|US9411793||Jul 13, 2011||Aug 9, 2016||Motionpoint Corporation||Dynamic language translation of web site content|
|US9430465 *||Jun 12, 2013||Aug 30, 2016||Facebook, Inc.||Hybrid, offline/online speech translation system|
|US9430466||Aug 26, 2015||Aug 30, 2016||Google Inc.||Techniques for crowd sourcing human translations to provide translated versions of web pages with additional content|
|US9465782||Jul 13, 2011||Oct 11, 2016||Motionpoint Corporation||Dynamic language translation of web site content|
|US9465793||Feb 9, 2015||Oct 11, 2016||Grammarly, Inc.||Systems and methods for advanced grammar checking|
|US20010037510 *||Apr 25, 2001||Nov 1, 2001||Lg Electronics Inc.||TV having language selection function and control method of the same|
|US20020004822 *||Jul 5, 2001||Jan 10, 2002||Nec Corporation||Method of vicariously executing translation of electronic mails for users, and apparatus, system and medium therefor|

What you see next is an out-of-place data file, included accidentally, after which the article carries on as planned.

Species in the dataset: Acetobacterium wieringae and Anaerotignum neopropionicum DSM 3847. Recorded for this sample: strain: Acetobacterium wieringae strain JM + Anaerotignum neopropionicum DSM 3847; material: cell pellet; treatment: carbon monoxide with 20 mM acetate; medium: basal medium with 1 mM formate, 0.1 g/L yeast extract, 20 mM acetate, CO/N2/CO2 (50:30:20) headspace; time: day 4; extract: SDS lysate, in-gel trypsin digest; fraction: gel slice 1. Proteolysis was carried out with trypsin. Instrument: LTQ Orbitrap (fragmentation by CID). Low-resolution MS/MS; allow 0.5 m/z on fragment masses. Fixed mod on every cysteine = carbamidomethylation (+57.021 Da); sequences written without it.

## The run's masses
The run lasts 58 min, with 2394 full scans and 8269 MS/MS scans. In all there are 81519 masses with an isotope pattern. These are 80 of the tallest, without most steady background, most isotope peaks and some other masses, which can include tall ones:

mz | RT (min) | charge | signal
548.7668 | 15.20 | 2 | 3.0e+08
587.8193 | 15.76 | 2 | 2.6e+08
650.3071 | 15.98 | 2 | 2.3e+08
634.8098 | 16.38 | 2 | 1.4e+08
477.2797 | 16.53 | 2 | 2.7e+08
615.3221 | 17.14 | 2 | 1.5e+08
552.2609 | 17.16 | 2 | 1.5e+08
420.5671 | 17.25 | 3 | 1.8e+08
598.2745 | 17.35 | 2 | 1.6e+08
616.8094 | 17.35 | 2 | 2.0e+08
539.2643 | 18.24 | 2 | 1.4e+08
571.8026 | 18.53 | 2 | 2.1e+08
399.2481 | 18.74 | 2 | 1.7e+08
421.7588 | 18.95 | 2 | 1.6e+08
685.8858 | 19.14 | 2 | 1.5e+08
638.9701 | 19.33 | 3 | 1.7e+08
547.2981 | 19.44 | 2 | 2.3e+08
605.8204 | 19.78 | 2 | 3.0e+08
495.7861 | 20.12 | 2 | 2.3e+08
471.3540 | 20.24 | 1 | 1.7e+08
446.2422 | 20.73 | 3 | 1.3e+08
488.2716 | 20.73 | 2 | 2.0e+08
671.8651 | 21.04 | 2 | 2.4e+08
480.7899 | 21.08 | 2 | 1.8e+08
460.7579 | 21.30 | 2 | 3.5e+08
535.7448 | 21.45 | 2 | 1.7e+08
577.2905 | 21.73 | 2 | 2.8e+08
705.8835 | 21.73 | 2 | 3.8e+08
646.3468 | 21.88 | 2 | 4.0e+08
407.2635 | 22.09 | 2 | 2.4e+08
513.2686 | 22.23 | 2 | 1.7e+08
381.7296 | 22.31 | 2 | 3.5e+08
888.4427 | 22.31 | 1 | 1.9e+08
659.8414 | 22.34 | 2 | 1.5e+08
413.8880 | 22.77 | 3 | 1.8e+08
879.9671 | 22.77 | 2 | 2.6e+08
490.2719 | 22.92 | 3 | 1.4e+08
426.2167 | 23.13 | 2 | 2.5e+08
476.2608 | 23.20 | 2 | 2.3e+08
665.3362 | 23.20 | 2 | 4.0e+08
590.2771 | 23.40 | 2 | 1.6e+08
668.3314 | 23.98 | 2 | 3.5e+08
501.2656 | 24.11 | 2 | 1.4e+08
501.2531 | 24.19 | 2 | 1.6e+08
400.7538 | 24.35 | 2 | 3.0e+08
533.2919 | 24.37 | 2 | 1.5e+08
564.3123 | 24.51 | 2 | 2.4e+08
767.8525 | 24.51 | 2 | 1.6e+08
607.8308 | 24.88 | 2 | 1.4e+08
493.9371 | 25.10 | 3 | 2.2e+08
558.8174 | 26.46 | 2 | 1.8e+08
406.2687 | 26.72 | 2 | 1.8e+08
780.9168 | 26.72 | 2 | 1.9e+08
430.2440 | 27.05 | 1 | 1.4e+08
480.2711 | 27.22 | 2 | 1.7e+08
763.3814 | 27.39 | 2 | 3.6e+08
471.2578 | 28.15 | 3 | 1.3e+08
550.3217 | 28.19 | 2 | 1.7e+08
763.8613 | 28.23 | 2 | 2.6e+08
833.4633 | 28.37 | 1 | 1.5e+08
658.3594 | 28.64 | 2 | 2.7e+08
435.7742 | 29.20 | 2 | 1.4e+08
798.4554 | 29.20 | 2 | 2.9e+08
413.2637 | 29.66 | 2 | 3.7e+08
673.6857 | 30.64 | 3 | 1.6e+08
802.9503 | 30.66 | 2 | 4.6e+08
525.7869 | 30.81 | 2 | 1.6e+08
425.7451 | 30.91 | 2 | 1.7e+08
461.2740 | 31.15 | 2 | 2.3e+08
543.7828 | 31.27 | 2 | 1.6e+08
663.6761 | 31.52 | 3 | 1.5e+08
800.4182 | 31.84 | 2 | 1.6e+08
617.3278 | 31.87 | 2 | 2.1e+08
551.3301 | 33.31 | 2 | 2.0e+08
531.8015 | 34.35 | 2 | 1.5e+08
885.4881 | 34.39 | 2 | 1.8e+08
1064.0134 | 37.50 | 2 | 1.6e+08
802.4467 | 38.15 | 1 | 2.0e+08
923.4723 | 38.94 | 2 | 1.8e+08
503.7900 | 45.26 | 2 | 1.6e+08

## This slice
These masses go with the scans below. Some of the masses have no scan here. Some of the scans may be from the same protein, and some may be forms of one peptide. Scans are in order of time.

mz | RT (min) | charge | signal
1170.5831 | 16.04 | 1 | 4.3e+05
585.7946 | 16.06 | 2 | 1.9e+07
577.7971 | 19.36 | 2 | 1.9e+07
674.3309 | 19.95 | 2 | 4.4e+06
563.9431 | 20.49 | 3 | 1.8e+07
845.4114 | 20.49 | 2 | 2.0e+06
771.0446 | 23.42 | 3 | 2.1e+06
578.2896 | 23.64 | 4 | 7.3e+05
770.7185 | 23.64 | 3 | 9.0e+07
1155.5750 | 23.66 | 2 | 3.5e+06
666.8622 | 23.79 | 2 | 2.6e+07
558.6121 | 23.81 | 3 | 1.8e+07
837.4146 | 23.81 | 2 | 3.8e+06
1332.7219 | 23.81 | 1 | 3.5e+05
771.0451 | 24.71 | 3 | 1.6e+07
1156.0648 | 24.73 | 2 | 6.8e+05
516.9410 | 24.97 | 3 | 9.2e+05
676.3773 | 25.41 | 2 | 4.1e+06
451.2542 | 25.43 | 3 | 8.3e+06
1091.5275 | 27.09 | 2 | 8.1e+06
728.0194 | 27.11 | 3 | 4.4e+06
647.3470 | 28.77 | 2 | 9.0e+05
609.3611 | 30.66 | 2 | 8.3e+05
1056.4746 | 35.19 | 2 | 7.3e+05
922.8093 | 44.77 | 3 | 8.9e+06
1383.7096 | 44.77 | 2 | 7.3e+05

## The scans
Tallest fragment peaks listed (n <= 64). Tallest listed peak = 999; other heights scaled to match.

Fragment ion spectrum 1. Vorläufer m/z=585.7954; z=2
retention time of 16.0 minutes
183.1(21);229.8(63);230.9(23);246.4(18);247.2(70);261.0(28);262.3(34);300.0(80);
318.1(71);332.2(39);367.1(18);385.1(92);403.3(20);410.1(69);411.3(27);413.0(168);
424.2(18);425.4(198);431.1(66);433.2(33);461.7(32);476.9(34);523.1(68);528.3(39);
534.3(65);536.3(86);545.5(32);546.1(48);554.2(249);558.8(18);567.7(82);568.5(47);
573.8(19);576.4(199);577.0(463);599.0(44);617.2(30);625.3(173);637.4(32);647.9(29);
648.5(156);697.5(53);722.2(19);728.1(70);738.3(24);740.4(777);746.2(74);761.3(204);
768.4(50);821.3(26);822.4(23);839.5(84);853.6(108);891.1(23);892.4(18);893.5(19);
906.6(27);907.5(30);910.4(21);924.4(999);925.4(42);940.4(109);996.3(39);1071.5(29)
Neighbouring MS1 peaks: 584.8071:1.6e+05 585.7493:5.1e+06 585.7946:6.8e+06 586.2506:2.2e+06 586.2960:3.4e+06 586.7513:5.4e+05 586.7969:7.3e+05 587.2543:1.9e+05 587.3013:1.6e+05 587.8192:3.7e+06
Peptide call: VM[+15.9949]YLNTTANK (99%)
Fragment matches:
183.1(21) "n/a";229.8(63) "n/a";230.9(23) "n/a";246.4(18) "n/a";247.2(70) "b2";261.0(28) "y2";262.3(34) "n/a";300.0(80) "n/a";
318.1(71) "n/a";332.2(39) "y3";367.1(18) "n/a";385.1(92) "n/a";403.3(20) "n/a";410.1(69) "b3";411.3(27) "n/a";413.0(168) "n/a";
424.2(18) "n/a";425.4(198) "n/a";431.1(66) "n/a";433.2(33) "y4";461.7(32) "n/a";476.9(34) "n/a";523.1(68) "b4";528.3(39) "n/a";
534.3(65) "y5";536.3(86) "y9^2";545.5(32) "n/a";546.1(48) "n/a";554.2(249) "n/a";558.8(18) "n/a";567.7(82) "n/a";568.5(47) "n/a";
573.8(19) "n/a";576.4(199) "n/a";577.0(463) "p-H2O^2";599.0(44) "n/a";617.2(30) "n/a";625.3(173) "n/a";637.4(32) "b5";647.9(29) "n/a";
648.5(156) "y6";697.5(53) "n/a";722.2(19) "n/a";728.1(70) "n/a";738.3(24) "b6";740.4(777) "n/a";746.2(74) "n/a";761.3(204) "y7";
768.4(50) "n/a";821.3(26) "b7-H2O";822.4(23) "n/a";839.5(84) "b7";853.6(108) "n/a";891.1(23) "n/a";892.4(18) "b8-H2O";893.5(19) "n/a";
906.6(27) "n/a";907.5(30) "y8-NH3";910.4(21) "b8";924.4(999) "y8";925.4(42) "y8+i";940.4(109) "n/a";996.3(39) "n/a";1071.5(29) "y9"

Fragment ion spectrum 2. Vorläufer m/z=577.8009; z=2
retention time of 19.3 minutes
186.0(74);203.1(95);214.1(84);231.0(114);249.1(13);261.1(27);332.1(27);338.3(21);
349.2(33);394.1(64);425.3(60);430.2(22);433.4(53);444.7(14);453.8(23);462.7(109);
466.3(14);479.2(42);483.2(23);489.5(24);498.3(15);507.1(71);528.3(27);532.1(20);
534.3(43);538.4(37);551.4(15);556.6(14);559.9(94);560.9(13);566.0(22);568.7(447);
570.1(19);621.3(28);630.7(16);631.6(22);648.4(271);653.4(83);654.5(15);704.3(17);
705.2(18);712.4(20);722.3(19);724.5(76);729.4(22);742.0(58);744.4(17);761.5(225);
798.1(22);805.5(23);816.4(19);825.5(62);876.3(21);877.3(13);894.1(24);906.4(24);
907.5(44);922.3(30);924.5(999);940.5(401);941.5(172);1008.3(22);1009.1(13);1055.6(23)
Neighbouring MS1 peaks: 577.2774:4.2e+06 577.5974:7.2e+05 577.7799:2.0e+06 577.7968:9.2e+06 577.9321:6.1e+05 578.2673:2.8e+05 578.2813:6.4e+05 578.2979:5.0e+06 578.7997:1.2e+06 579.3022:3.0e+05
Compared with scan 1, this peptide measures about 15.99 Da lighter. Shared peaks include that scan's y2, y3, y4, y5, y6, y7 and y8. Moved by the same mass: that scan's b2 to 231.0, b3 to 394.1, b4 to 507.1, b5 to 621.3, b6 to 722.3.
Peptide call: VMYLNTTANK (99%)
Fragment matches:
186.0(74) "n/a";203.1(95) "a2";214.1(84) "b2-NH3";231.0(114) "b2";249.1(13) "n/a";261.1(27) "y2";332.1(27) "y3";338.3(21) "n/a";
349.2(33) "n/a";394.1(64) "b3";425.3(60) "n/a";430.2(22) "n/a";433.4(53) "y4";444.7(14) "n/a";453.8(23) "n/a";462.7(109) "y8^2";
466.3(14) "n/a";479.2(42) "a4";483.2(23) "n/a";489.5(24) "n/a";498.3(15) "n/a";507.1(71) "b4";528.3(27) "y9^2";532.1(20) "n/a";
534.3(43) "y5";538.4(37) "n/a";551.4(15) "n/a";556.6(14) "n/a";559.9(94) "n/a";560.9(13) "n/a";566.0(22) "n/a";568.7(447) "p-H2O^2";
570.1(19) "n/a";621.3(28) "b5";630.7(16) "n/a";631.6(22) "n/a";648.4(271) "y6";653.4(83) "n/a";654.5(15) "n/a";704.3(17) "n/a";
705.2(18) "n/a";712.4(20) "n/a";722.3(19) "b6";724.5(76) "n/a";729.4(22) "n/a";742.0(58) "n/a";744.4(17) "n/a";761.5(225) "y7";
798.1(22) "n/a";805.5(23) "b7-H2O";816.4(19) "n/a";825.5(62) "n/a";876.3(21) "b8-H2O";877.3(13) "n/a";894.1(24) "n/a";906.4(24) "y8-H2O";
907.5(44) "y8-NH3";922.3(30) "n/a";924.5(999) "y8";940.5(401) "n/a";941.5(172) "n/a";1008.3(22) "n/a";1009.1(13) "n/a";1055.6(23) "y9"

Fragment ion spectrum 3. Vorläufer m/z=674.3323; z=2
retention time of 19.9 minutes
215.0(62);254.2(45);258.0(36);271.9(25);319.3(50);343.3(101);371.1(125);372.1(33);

|US20020046131 *||Jul 13, 2001||Apr 18, 2002||Barry Boone||Method and system for listing items globally and regionally, and customized listing according to currency or shipping area|
|US20020111967 *||Mar 22, 2002||Aug 15, 2002||Fujitsu Limited||Server for providing user with information and service, relay device, information providing method, and program|
|US20020169592 *||May 10, 2002||Nov 14, 2002||Aityan Sergey Khachatur||Open environment for real-time multilingual communication|
|US20030009320 *||Jul 5, 2002||Jan 9, 2003||Nec Corporation||Automatic language translation system|
|US20030046058 *||Aug 26, 2002||Mar 6, 2003||Jorg Stuckler||Translation text management system|